Compass Real Estate: Every Step of the Way, A Bold Industry Leader
You'd be excused if you've never heard of Robert Reffkin, but you're almost certainly familiar with his work.
Reffkin was reared by a single mother who was an Israeli immigrant herself. He got the beginnings of what would later become his now-famous entrepreneurial mentality from her. Robert had a dream of starting a DJ business when he was younger. Everyone around him was skeptical, but his mother never stopped encouraging him. When he was still in high school, his business was so successful that it allowed him to pursue one of his lifelong ambitions: attending Columbia University in New York City.
The problem was that Robert wasn't necessarily the greatest student in his class at the time. He had a C average, which wasn't bad but wasn't enough to get him into the school he'd recently fallen in love with. Despite this, he threw himself into his SAT preparation and eventually achieved his objective – the first of many major ones he would face during his life.
The History of Robert Reffkin and Compass Real Estate
Following graduation, Reffkin joined McKinsey & Company as the firm's youngest business analyst. He worked there for two years before returning to school to earn his MBA, after which he made his successful return to Wall Street as an associate at Lazard.
This period of his career saw him work for a number of notable companies, including Goldman Sachs. He was the chief of staff for the company's then-president and COO, but he sensed there was more in store for him than this position. At such a young age, it was the type of job that most people would be envious of, but Reffkin knew it wasn't the final stop in his career. He quit Goldman Sachs in 2012 to start his own business.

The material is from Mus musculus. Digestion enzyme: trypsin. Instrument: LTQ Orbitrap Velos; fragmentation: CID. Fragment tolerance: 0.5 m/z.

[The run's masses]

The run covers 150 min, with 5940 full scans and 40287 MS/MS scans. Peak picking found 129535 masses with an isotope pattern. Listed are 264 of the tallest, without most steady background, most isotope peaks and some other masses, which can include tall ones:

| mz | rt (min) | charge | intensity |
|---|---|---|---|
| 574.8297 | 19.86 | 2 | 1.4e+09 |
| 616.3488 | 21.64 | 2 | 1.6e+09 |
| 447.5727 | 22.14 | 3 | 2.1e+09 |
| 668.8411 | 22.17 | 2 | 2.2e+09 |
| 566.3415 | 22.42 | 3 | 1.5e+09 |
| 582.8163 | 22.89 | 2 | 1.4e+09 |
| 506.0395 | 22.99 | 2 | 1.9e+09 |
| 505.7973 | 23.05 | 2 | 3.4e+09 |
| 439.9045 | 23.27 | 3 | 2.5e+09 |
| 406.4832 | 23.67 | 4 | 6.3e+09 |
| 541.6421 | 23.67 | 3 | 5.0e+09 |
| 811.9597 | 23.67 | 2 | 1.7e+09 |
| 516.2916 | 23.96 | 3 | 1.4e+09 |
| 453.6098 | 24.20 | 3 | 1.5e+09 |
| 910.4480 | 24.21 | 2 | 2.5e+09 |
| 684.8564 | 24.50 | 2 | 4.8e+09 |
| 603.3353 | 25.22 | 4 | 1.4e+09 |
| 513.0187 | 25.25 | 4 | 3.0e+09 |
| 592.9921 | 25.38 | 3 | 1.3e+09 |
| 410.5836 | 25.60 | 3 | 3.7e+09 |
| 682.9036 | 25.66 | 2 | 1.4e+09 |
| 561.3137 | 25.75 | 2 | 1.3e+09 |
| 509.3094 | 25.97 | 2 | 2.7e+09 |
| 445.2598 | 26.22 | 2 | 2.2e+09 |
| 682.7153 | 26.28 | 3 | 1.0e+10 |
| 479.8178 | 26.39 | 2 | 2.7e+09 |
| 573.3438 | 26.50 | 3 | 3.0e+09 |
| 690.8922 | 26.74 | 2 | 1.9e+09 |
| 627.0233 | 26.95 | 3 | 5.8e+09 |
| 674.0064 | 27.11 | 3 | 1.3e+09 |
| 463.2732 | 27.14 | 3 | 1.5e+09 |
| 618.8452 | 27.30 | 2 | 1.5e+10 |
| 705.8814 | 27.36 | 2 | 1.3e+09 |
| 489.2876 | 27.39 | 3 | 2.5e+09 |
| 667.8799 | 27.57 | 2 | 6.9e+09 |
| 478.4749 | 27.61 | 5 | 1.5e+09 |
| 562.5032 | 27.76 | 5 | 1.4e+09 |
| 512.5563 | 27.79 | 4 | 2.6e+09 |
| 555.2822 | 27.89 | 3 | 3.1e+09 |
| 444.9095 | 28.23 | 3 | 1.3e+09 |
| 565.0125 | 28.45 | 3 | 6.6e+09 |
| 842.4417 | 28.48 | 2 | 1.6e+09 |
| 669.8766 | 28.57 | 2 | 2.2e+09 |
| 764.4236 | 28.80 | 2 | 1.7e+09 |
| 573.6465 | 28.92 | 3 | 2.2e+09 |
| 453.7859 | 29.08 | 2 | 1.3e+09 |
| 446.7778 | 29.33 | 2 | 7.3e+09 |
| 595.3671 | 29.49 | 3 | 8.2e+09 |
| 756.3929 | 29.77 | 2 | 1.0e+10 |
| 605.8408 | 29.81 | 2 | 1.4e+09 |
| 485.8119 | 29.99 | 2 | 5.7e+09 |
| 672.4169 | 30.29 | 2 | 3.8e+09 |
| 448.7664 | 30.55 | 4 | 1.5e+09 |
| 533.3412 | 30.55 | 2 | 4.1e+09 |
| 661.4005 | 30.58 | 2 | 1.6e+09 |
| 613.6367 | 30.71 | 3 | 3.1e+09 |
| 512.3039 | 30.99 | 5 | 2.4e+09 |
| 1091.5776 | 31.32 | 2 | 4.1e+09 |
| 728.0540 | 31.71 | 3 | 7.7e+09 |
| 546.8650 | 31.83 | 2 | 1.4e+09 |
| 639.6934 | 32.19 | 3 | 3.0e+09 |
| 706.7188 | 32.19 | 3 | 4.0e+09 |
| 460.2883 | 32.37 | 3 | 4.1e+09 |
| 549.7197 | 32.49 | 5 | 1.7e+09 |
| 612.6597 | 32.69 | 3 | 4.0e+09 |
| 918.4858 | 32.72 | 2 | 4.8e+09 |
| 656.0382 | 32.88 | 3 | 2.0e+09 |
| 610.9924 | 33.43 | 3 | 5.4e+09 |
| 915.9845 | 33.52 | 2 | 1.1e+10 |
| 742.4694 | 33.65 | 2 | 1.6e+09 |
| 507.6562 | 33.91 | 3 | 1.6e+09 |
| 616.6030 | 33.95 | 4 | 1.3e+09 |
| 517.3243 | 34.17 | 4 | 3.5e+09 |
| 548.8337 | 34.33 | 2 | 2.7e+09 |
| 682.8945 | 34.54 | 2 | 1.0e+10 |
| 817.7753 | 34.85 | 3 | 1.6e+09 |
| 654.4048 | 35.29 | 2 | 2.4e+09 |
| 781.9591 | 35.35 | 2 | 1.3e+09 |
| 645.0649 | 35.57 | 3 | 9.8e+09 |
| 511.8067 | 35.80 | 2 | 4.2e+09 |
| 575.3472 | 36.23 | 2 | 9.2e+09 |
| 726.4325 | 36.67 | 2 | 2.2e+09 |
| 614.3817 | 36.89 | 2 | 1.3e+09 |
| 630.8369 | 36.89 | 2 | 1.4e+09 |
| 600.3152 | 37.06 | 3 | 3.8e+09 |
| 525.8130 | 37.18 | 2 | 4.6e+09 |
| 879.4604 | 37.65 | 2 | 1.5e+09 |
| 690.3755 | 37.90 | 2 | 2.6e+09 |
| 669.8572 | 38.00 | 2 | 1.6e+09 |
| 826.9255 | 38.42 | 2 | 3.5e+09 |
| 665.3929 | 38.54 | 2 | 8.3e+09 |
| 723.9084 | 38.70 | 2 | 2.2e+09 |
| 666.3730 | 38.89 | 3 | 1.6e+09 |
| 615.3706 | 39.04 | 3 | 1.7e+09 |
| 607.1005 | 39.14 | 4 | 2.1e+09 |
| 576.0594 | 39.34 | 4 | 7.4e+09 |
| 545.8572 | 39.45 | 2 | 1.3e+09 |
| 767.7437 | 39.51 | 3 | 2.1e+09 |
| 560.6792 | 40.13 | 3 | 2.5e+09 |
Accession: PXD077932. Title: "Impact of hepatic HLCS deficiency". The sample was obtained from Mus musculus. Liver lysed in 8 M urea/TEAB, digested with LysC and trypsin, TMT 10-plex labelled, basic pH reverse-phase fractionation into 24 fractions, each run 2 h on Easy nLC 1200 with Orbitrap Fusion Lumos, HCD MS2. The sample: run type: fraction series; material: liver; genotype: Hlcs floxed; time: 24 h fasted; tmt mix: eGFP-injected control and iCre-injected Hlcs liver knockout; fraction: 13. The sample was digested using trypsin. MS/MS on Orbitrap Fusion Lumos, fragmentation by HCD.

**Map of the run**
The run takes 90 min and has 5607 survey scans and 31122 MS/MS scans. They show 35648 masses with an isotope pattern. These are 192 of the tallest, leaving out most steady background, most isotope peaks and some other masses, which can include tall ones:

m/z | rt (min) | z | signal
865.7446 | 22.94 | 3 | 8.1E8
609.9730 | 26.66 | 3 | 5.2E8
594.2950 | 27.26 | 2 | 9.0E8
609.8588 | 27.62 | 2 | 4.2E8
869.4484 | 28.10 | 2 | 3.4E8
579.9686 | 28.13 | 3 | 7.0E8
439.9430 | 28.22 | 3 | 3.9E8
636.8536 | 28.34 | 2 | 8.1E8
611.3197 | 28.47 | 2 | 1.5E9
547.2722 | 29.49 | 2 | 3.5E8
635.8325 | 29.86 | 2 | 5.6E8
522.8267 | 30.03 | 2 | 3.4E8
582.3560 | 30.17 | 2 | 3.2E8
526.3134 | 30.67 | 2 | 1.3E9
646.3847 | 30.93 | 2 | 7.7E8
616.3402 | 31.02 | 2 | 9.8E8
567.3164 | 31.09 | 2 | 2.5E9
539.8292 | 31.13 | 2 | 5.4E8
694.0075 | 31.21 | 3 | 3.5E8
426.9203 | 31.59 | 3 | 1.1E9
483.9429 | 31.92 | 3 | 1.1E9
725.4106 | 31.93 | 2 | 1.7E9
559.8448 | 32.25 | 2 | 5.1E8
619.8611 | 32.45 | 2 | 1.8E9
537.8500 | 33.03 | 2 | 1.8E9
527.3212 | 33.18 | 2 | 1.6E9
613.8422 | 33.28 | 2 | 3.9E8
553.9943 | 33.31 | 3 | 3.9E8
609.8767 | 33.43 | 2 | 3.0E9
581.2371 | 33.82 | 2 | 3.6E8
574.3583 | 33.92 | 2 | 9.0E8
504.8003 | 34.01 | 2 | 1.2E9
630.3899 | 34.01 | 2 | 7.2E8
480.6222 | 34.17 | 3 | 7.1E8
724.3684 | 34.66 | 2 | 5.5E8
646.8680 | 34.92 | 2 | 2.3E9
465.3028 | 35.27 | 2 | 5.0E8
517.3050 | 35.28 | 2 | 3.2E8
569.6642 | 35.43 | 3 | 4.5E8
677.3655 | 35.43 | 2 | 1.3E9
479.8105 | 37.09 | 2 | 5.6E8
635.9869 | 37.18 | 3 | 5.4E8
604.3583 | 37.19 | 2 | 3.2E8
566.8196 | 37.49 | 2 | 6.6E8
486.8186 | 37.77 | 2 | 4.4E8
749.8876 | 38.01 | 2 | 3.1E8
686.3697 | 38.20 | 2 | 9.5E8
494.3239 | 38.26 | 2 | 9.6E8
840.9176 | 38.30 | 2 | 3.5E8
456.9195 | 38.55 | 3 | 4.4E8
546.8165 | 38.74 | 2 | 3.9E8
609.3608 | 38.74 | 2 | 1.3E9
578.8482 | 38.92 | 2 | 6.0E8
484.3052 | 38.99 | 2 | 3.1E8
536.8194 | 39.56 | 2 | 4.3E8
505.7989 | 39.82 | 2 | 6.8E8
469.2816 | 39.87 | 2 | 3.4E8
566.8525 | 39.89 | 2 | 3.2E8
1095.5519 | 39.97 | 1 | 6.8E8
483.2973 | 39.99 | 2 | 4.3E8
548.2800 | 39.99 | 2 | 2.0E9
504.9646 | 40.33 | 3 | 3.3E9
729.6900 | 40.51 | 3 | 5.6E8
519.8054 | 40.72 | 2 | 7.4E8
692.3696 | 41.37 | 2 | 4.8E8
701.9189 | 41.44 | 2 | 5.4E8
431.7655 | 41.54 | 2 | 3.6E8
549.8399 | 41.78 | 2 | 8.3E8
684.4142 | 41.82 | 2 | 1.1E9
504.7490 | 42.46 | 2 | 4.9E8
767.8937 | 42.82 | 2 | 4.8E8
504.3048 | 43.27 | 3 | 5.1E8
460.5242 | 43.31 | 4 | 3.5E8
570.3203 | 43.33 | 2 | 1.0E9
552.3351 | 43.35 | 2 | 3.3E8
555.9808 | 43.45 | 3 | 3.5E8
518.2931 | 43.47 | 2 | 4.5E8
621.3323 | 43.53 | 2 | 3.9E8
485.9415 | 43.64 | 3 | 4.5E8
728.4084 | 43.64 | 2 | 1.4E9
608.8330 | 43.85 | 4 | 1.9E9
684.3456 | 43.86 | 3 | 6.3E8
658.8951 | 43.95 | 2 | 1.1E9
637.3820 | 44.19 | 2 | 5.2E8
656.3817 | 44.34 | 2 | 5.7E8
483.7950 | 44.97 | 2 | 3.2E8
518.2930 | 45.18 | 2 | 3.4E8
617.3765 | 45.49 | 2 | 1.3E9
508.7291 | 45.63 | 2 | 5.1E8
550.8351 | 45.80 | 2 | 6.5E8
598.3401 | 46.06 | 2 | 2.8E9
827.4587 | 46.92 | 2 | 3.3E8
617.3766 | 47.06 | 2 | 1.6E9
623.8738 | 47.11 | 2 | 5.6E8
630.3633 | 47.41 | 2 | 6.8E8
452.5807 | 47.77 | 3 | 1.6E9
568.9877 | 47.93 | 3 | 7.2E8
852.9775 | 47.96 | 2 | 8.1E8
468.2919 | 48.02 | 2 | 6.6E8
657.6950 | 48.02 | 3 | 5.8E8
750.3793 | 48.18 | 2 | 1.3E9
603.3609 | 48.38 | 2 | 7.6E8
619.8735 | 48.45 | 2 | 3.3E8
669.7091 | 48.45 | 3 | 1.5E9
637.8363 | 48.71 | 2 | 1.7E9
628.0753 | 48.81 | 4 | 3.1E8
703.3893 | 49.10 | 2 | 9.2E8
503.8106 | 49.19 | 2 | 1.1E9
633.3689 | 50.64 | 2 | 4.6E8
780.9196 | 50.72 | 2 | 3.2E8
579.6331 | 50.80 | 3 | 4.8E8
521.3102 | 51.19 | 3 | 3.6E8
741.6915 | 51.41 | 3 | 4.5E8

On the one hand, launching a real estate firm like Compass Real Estate in 2012, of all years, may not appear to be the most obvious career path. Reffkin, on the other hand, always had something others didn't: the capacity to understand not only where an industry was, but where it might be headed.
He obviously had no knowledge of the industry, but everything that was going on in the world at the moment convinced him that it needed to be disrupted. He set his sights on doing exactly that in collaboration with tech entrepreneur Ori Allon.
In more ways than one, Compass Real Estate found its stride during the next few years. It was able to raise more than $1.6 billion in venture funding, which includes $450 million from SoftBank directly. The business had been on a roll in the greatest possible way, which regrettably coincided with the start of the still-active COVID-19 pandemic.
Reffkin, on the other hand, had dealt with adversity previously and was prepared for such a situation again.
The housing market had begun to recover in a big manner by the spring of 2020, and companies like Compass Real Estate were at the forefront of it. Single-family home sales had reached a 14-year high in October of that year. When 2021 rolled around, Compass had not only recovered, but was bringing in more revenue every month than it ever had before. Despite the fact that he had to lay off agents at the start of the pandemic due to the uncertainty that the industry (and indeed the world) was experiencing, Reffkin and Compass had to hire more than 3,500 agents to meet the enormous demand that ensued.
Throughout it all, technology played a significant part. Artificial intelligence and computer vision were used to instruct agents on not just who to target but also when to do so. The same algorithms might be used to analyze images of a home to determine what improvements were required to raise its sale value. Compass even created a smartphone app that allows agents to produce bespoke movies, deliver bottles of champagne to recent satisfied homebuyers after a successful transaction, and much more.
Today, Compass Real Estate is worth more than four billion dollars and is positioned to have a significant impact on the sector. All of this is due to Robert Reffkin's inability to give up — which is exactly how he prefers it.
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